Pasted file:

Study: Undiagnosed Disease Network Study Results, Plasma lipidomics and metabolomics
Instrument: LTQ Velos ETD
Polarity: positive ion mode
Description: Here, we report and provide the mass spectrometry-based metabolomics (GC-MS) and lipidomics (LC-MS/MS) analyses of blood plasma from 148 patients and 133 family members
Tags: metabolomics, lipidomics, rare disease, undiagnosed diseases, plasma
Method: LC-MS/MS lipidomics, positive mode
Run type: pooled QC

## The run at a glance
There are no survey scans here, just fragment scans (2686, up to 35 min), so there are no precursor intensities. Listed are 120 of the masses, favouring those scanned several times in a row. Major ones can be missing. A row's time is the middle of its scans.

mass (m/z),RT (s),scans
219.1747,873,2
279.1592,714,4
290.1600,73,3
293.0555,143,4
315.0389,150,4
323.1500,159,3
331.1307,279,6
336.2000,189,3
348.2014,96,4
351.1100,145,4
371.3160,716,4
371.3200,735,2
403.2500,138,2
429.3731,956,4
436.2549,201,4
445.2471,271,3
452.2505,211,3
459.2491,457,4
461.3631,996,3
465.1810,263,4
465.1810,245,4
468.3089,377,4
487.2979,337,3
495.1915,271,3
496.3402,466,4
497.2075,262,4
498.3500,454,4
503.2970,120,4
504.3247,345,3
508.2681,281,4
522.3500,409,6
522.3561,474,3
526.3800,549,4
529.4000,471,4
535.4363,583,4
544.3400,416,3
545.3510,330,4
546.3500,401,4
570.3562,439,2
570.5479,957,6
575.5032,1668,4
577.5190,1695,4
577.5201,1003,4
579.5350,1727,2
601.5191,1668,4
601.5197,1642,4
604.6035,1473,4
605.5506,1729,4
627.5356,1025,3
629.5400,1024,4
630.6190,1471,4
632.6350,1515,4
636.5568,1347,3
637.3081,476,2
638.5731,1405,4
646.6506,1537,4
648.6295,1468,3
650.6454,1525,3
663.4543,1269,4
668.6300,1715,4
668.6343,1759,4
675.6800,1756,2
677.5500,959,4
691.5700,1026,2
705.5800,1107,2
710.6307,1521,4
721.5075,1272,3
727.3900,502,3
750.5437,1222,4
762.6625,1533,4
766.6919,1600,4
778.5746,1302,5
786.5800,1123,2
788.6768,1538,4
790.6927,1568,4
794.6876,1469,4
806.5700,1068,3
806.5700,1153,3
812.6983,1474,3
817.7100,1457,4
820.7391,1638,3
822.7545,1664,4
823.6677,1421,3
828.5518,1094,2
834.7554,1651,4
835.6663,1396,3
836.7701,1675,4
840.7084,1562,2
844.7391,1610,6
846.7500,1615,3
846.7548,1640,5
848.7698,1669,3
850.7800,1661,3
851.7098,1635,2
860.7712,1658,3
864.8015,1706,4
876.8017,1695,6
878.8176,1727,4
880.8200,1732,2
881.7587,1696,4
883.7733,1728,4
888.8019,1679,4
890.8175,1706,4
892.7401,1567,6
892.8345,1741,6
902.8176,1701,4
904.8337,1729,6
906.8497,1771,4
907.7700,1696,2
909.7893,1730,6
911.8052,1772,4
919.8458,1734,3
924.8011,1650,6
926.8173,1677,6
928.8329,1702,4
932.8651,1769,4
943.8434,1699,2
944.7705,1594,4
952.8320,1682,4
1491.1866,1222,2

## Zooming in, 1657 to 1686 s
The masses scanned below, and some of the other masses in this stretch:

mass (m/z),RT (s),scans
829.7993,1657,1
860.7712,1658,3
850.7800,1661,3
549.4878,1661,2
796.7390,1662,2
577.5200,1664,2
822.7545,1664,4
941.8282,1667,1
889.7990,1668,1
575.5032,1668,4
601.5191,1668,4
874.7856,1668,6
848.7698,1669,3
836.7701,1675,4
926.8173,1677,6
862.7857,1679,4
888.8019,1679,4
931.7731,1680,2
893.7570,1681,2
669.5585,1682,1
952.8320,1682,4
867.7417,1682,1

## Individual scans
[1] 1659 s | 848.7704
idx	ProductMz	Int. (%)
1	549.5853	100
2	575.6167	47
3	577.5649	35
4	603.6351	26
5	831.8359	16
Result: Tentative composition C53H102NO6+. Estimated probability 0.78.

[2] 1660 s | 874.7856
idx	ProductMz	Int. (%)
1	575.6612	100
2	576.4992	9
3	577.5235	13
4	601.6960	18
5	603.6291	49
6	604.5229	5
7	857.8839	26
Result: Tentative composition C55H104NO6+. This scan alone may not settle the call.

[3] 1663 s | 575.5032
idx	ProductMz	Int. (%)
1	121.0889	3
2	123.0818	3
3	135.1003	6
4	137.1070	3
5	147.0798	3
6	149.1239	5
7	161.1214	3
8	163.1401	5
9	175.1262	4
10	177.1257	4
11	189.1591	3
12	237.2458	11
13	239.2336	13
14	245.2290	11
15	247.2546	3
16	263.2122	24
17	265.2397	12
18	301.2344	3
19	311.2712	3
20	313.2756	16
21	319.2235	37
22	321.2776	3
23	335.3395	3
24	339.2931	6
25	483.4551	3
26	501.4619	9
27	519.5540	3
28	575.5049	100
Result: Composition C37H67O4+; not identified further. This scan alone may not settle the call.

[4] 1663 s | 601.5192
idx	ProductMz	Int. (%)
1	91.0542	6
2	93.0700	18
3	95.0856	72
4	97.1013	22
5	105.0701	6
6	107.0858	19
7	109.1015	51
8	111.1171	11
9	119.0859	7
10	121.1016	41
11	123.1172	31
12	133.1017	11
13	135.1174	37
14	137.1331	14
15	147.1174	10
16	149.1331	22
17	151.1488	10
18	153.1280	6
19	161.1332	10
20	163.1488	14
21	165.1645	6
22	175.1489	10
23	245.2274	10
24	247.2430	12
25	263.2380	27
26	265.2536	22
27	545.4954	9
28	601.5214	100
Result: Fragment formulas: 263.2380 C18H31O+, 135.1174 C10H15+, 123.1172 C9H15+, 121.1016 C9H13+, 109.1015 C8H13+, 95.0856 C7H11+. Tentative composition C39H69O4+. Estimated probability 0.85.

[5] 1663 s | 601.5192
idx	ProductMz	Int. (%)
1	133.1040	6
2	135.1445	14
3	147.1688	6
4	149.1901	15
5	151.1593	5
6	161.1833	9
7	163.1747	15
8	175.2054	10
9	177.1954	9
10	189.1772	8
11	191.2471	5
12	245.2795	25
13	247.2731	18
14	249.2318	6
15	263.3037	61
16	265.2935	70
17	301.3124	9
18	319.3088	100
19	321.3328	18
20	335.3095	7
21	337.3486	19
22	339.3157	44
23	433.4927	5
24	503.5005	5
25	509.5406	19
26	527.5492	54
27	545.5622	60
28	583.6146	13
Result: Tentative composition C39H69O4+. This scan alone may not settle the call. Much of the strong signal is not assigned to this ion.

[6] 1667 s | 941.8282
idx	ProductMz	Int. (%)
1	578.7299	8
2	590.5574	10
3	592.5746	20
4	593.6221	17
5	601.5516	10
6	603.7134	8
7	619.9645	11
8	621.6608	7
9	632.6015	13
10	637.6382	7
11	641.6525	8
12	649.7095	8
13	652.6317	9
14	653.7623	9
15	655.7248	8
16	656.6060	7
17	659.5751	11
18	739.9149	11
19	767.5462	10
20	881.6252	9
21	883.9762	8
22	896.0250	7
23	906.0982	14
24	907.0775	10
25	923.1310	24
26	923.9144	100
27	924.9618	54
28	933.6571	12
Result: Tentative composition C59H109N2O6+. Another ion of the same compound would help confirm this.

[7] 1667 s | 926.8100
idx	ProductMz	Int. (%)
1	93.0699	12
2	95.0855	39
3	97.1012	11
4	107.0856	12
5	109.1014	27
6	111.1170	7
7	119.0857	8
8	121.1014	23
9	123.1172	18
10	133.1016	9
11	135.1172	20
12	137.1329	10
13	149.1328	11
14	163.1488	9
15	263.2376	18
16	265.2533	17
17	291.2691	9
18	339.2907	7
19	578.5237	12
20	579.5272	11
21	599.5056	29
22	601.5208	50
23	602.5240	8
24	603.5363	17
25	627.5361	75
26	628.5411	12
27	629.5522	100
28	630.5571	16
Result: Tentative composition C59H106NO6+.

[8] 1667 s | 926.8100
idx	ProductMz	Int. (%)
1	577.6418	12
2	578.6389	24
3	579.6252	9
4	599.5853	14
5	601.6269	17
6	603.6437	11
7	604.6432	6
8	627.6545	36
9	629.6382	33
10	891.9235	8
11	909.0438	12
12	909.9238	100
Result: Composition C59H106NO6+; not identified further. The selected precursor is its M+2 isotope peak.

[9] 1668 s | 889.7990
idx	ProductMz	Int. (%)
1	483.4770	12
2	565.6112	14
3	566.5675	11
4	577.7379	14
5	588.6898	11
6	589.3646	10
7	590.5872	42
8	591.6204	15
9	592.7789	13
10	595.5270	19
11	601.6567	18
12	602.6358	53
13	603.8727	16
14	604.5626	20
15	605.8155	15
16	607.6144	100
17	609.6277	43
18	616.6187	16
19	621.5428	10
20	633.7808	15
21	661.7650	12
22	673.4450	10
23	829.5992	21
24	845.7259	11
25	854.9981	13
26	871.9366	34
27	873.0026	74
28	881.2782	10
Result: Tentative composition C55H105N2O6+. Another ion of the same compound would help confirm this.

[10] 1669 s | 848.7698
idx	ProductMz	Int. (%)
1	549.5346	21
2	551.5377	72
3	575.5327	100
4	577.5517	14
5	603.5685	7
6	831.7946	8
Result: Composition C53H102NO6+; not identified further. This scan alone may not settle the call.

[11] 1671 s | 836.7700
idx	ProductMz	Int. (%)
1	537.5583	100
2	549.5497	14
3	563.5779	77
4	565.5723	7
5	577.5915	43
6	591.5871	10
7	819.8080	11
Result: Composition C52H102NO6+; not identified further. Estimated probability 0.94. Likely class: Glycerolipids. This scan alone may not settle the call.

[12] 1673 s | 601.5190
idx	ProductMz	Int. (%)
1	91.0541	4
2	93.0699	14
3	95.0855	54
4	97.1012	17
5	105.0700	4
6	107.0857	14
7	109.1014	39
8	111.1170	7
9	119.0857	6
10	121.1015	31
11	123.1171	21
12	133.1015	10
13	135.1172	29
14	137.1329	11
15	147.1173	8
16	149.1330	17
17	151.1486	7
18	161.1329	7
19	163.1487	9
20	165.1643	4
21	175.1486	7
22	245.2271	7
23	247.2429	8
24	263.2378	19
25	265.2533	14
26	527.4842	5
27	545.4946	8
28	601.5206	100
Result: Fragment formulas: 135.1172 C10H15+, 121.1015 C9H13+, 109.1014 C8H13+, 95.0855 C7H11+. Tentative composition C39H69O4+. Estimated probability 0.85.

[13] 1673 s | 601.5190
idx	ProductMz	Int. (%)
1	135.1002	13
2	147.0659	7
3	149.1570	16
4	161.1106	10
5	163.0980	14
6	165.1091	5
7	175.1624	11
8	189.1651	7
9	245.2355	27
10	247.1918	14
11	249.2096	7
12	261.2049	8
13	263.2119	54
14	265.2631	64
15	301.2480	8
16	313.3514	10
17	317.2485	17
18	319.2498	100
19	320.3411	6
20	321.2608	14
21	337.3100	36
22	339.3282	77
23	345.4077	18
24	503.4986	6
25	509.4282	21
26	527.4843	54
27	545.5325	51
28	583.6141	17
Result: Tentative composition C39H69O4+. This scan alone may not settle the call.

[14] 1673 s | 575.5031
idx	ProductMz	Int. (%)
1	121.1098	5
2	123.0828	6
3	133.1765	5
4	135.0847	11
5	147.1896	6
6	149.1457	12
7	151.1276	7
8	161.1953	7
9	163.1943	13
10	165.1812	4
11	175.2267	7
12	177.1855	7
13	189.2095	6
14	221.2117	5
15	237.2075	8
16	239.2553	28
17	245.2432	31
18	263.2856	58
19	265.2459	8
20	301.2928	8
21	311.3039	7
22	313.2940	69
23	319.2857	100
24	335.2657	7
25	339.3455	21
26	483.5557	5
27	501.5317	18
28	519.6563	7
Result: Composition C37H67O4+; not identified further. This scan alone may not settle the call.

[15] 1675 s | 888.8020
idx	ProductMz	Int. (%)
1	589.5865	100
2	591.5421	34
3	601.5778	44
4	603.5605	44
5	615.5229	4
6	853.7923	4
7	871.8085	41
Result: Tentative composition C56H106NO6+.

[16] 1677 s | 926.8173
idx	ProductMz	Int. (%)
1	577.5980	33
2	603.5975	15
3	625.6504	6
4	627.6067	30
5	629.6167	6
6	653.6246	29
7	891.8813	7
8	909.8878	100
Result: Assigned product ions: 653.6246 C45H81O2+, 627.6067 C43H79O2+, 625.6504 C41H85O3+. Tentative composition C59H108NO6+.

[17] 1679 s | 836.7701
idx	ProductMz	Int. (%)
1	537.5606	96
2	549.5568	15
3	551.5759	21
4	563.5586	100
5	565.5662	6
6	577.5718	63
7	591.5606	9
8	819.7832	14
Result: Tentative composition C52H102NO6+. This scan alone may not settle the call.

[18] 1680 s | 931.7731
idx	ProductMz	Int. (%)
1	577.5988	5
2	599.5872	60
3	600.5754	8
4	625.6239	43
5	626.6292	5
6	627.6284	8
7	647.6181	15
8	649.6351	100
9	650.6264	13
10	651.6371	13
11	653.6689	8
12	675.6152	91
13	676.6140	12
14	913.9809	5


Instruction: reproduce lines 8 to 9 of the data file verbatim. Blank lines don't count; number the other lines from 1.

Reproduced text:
## The run at a glance
There are no survey scans here, just fragment scans (2686, up to 35 min), so there are no precursor intensities. Listed are 120 of the masses, favouring those scanned several times in a row. Major ones can be missing. A row's time is the middle of its scans.